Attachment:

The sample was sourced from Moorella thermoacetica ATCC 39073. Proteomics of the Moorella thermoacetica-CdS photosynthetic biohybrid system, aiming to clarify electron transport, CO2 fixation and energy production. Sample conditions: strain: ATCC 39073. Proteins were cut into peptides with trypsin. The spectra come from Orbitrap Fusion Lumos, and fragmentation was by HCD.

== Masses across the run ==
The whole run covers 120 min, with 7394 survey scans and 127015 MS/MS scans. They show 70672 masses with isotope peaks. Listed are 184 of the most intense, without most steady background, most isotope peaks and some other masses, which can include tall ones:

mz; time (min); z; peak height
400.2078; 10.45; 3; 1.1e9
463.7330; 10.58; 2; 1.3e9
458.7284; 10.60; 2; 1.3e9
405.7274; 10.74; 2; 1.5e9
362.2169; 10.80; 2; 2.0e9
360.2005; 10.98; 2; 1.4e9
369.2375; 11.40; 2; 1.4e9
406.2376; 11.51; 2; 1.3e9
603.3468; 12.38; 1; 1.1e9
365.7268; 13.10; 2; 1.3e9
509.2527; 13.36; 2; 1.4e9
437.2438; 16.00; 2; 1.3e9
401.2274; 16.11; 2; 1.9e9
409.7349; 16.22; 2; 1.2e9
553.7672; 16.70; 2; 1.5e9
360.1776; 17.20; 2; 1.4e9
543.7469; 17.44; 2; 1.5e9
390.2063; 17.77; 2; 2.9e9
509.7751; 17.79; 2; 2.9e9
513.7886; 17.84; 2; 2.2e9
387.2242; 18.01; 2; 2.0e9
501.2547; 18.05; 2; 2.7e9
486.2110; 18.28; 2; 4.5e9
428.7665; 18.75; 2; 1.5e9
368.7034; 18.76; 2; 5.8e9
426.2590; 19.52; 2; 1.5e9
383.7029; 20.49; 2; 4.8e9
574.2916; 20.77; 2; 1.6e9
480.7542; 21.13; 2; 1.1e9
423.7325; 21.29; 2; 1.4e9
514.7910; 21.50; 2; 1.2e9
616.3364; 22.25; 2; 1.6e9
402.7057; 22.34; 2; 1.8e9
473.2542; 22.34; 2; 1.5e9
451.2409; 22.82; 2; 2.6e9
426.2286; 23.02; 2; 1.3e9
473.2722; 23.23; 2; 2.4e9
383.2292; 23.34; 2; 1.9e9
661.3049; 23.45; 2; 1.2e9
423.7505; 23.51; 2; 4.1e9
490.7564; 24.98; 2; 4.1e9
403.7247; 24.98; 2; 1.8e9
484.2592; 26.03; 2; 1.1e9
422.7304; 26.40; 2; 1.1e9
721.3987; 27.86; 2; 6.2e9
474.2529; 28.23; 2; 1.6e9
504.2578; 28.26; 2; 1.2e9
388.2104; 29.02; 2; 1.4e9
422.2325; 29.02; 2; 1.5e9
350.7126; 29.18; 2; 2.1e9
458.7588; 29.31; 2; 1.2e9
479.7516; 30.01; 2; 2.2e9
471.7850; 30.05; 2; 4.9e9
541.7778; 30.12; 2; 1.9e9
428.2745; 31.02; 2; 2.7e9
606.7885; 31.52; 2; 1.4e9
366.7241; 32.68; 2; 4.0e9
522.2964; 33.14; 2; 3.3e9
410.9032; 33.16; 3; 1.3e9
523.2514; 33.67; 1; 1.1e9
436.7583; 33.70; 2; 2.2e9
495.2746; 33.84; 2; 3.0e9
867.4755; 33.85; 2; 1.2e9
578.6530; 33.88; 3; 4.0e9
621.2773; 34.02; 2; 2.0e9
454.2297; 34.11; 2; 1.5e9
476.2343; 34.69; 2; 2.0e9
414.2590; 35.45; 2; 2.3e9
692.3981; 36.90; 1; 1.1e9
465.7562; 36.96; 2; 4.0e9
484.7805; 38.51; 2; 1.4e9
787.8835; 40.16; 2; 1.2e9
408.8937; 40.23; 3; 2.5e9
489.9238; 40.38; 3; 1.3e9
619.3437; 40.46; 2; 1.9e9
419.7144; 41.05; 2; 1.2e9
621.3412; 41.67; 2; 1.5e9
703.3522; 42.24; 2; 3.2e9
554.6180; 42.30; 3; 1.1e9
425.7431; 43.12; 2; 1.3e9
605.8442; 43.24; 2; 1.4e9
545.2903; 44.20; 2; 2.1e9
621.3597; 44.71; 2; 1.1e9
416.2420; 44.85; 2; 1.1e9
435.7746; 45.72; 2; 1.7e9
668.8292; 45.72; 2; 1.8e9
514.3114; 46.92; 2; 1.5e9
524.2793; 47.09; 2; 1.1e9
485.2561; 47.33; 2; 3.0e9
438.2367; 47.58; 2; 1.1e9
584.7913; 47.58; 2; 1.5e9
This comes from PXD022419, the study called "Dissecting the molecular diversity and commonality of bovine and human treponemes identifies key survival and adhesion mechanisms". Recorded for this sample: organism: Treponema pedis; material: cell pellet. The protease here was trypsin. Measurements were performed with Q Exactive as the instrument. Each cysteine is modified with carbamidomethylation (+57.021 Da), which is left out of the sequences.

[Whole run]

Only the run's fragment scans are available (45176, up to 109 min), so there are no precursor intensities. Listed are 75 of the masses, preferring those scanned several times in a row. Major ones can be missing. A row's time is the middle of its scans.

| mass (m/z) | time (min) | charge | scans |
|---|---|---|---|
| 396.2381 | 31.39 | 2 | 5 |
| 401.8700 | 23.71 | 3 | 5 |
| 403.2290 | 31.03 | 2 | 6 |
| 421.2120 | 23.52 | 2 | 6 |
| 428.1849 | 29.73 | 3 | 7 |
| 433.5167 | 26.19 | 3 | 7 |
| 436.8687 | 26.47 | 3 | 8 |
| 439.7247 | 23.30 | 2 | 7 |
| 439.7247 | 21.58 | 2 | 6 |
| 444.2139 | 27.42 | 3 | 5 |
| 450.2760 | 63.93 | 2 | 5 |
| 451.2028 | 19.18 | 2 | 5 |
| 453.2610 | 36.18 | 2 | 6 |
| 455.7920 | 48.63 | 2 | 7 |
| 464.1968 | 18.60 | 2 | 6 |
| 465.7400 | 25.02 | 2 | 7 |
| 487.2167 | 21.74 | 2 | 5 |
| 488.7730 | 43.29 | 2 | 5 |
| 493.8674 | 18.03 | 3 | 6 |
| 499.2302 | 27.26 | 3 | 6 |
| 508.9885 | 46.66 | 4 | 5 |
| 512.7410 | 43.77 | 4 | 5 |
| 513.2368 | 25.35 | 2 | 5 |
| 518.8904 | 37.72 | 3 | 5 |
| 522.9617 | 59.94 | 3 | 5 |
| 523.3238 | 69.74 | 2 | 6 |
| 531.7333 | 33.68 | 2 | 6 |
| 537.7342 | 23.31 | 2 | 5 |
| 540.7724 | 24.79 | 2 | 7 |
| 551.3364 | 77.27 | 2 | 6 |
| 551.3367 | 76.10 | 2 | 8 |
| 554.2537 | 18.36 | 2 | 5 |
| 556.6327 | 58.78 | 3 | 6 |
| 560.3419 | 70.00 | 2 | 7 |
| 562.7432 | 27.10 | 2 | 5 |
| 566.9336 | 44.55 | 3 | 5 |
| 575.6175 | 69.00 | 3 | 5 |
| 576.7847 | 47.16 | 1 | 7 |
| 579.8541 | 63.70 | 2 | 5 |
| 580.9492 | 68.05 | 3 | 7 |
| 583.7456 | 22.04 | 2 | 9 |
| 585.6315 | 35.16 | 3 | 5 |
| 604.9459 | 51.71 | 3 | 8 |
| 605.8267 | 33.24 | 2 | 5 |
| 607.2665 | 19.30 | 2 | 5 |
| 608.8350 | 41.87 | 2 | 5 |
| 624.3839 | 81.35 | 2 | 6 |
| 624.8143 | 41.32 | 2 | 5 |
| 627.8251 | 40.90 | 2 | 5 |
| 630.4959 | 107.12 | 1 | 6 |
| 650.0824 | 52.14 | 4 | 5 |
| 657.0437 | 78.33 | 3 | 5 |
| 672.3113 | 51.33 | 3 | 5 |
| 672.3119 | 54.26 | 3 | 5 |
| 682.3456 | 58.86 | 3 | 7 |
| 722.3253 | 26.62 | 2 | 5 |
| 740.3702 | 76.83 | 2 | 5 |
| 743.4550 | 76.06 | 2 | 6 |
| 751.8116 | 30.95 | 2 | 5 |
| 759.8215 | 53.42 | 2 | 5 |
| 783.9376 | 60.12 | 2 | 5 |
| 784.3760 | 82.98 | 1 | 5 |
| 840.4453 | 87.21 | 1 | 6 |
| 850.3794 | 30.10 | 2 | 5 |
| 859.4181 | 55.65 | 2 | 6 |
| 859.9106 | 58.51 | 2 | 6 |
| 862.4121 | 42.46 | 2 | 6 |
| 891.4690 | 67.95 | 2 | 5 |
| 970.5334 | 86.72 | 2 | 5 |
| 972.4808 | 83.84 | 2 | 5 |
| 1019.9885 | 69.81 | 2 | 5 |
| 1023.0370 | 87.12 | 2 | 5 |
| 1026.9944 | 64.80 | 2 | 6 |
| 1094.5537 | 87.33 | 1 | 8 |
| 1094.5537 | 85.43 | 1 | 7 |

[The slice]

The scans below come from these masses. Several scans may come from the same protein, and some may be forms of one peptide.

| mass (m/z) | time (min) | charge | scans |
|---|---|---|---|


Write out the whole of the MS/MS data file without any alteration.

The sample was sourced from Moorella thermoacetica ATCC 39073. Proteomics of the Moorella thermoacetica-CdS photosynthetic biohybrid system, aiming to clarify electron transport, CO2 fixation and energy production. Sample conditions: strain: ATCC 39073. Proteins were cut into peptides with trypsin. The spectra come from Orbitrap Fusion Lumos, and fragmentation was by HCD.

== Masses across the run ==
The whole run covers 120 min, with 7394 survey scans and 127015 MS/MS scans. They show 70672 masses with isotope peaks. Listed are 184 of the most intense, without most steady background, most isotope peaks and some other masses, which can include tall ones:

mz; time (min); z; peak height
400.2078; 10.45; 3; 1.1e9
463.7330; 10.58; 2; 1.3e9
458.7284; 10.60; 2; 1.3e9
405.7274; 10.74; 2; 1.5e9
362.2169; 10.80; 2; 2.0e9
360.2005; 10.98; 2; 1.4e9
369.2375; 11.40; 2; 1.4e9
406.2376; 11.51; 2; 1.3e9
603.3468; 12.38; 1; 1.1e9
365.7268; 13.10; 2; 1.3e9
509.2527; 13.36; 2; 1.4e9
437.2438; 16.00; 2; 1.3e9
401.2274; 16.11; 2; 1.9e9
409.7349; 16.22; 2; 1.2e9
553.7672; 16.70; 2; 1.5e9
360.1776; 17.20; 2; 1.4e9
543.7469; 17.44; 2; 1.5e9
390.2063; 17.77; 2; 2.9e9
509.7751; 17.79; 2; 2.9e9
513.7886; 17.84; 2; 2.2e9
387.2242; 18.01; 2; 2.0e9
501.2547; 18.05; 2; 2.7e9
486.2110; 18.28; 2; 4.5e9
428.7665; 18.75; 2; 1.5e9
368.7034; 18.76; 2; 5.8e9
426.2590; 19.52; 2; 1.5e9
383.7029; 20.49; 2; 4.8e9
574.2916; 20.77; 2; 1.6e9
480.7542; 21.13; 2; 1.1e9
423.7325; 21.29; 2; 1.4e9
514.7910; 21.50; 2; 1.2e9
616.3364; 22.25; 2; 1.6e9
402.7057; 22.34; 2; 1.8e9
473.2542; 22.34; 2; 1.5e9
451.2409; 22.82; 2; 2.6e9
426.2286; 23.02; 2; 1.3e9
473.2722; 23.23; 2; 2.4e9
383.2292; 23.34; 2; 1.9e9
661.3049; 23.45; 2; 1.2e9
423.7505; 23.51; 2; 4.1e9
490.7564; 24.98; 2; 4.1e9
403.7247; 24.98; 2; 1.8e9
484.2592; 26.03; 2; 1.1e9
422.7304; 26.40; 2; 1.1e9
721.3987; 27.86; 2; 6.2e9
474.2529; 28.23; 2; 1.6e9
504.2578; 28.26; 2; 1.2e9
388.2104; 29.02; 2; 1.4e9
422.2325; 29.02; 2; 1.5e9
350.7126; 29.18; 2; 2.1e9
458.7588; 29.31; 2; 1.2e9
479.7516; 30.01; 2; 2.2e9
471.7850; 30.05; 2; 4.9e9
541.7778; 30.12; 2; 1.9e9
428.2745; 31.02; 2; 2.7e9
606.7885; 31.52; 2; 1.4e9
366.7241; 32.68; 2; 4.0e9
522.2964; 33.14; 2; 3.3e9
410.9032; 33.16; 3; 1.3e9
523.2514; 33.67; 1; 1.1e9
436.7583; 33.70; 2; 2.2e9
495.2746; 33.84; 2; 3.0e9
867.4755; 33.85; 2; 1.2e9
578.6530; 33.88; 3; 4.0e9
621.2773; 34.02; 2; 2.0e9
454.2297; 34.11; 2; 1.5e9
476.2343; 34.69; 2; 2.0e9
414.2590; 35.45; 2; 2.3e9
692.3981; 36.90; 1; 1.1e9
465.7562; 36.96; 2; 4.0e9
484.7805; 38.51; 2; 1.4e9
787.8835; 40.16; 2; 1.2e9
408.8937; 40.23; 3; 2.5e9
489.9238; 40.38; 3; 1.3e9
619.3437; 40.46; 2; 1.9e9
419.7144; 41.05; 2; 1.2e9
621.3412; 41.67; 2; 1.5e9
703.3522; 42.24; 2; 3.2e9
554.6180; 42.30; 3; 1.1e9
425.7431; 43.12; 2; 1.3e9
605.8442; 43.24; 2; 1.4e9
545.2903; 44.20; 2; 2.1e9
621.3597; 44.71; 2; 1.1e9
416.2420; 44.85; 2; 1.1e9
435.7746; 45.72; 2; 1.7e9
668.8292; 45.72; 2; 1.8e9
514.3114; 46.92; 2; 1.5e9
524.2793; 47.09; 2; 1.1e9
485.2561; 47.33; 2; 3.0e9
438.2367; 47.58; 2; 1.1e9
584.7913; 47.58; 2; 1.5e9
This comes from PXD022419, the study called "Dissecting the molecular diversity and commonality of bovine and human treponemes identifies key survival and adhesion mechanisms". Recorded for this sample: organism: Treponema pedis; material: cell pellet. The protease here was trypsin. Measurements were performed with Q Exactive as the instrument. Each cysteine is modified with carbamidomethylation (+57.021 Da), which is left out of the sequences.

[Whole run]

Only the run's fragment scans are available (45176, up to 109 min), so there are no precursor intensities. Listed are 75 of the masses, preferring those scanned several times in a row. Major ones can be missing. A row's time is the middle of its scans.

| mass (m/z) | time (min) | charge | scans |
|---|---|---|---|
| 396.2381 | 31.39 | 2 | 5 |
| 401.8700 | 23.71 | 3 | 5 |
| 403.2290 | 31.03 | 2 | 6 |
| 421.2120 | 23.52 | 2 | 6 |
| 428.1849 | 29.73 | 3 | 7 |
| 433.5167 | 26.19 | 3 | 7 |
| 436.8687 | 26.47 | 3 | 8 |
| 439.7247 | 23.30 | 2 | 7 |
| 439.7247 | 21.58 | 2 | 6 |
| 444.2139 | 27.42 | 3 | 5 |
| 450.2760 | 63.93 | 2 | 5 |
| 451.2028 | 19.18 | 2 | 5 |
| 453.2610 | 36.18 | 2 | 6 |
| 455.7920 | 48.63 | 2 | 7 |
| 464.1968 | 18.60 | 2 | 6 |
| 465.7400 | 25.02 | 2 | 7 |
| 487.2167 | 21.74 | 2 | 5 |
| 488.7730 | 43.29 | 2 | 5 |
| 493.8674 | 18.03 | 3 | 6 |
| 499.2302 | 27.26 | 3 | 6 |
| 508.9885 | 46.66 | 4 | 5 |
| 512.7410 | 43.77 | 4 | 5 |
| 513.2368 | 25.35 | 2 | 5 |
| 518.8904 | 37.72 | 3 | 5 |
| 522.9617 | 59.94 | 3 | 5 |
| 523.3238 | 69.74 | 2 | 6 |
| 531.7333 | 33.68 | 2 | 6 |
| 537.7342 | 23.31 | 2 | 5 |
| 540.7724 | 24.79 | 2 | 7 |
| 551.3364 | 77.27 | 2 | 6 |
| 551.3367 | 76.10 | 2 | 8 |
| 554.2537 | 18.36 | 2 | 5 |
| 556.6327 | 58.78 | 3 | 6 |
| 560.3419 | 70.00 | 2 | 7 |
| 562.7432 | 27.10 | 2 | 5 |
| 566.9336 | 44.55 | 3 | 5 |
| 575.6175 | 69.00 | 3 | 5 |
| 576.7847 | 47.16 | 1 | 7 |
| 579.8541 | 63.70 | 2 | 5 |
| 580.9492 | 68.05 | 3 | 7 |
| 583.7456 | 22.04 | 2 | 9 |
| 585.6315 | 35.16 | 3 | 5 |
| 604.9459 | 51.71 | 3 | 8 |
| 605.8267 | 33.24 | 2 | 5 |
| 607.2665 | 19.30 | 2 | 5 |
| 608.8350 | 41.87 | 2 | 5 |
| 624.3839 | 81.35 | 2 | 6 |
| 624.8143 | 41.32 | 2 | 5 |
| 627.8251 | 40.90 | 2 | 5 |
| 630.4959 | 107.12 | 1 | 6 |
| 650.0824 | 52.14 | 4 | 5 |
| 657.0437 | 78.33 | 3 | 5 |
| 672.3113 | 51.33 | 3 | 5 |
| 672.3119 | 54.26 | 3 | 5 |
| 682.3456 | 58.86 | 3 | 7 |
| 722.3253 | 26.62 | 2 | 5 |
| 740.3702 | 76.83 | 2 | 5 |
| 743.4550 | 76.06 | 2 | 6 |
| 751.8116 | 30.95 | 2 | 5 |
| 759.8215 | 53.42 | 2 | 5 |
| 783.9376 | 60.12 | 2 | 5 |
| 784.3760 | 82.98 | 1 | 5 |
| 840.4453 | 87.21 | 1 | 6 |
| 850.3794 | 30.10 | 2 | 5 |
| 859.4181 | 55.65 | 2 | 6 |
| 859.9106 | 58.51 | 2 | 6 |
| 862.4121 | 42.46 | 2 | 6 |
| 891.4690 | 67.95 | 2 | 5 |
| 970.5334 | 86.72 | 2 | 5 |
| 972.4808 | 83.84 | 2 | 5 |
| 1019.9885 | 69.81 | 2 | 5 |
| 1023.0370 | 87.12 | 2 | 5 |
| 1026.9944 | 64.80 | 2 | 6 |
| 1094.5537 | 87.33 | 1 | 8 |
| 1094.5537 | 85.43 | 1 | 7 |

[The slice]

The scans below come from these masses. Several scans may come from the same protein, and some may be forms of one peptide.

| mass (m/z) | time (min) | charge | scans |
|---|---|---|---|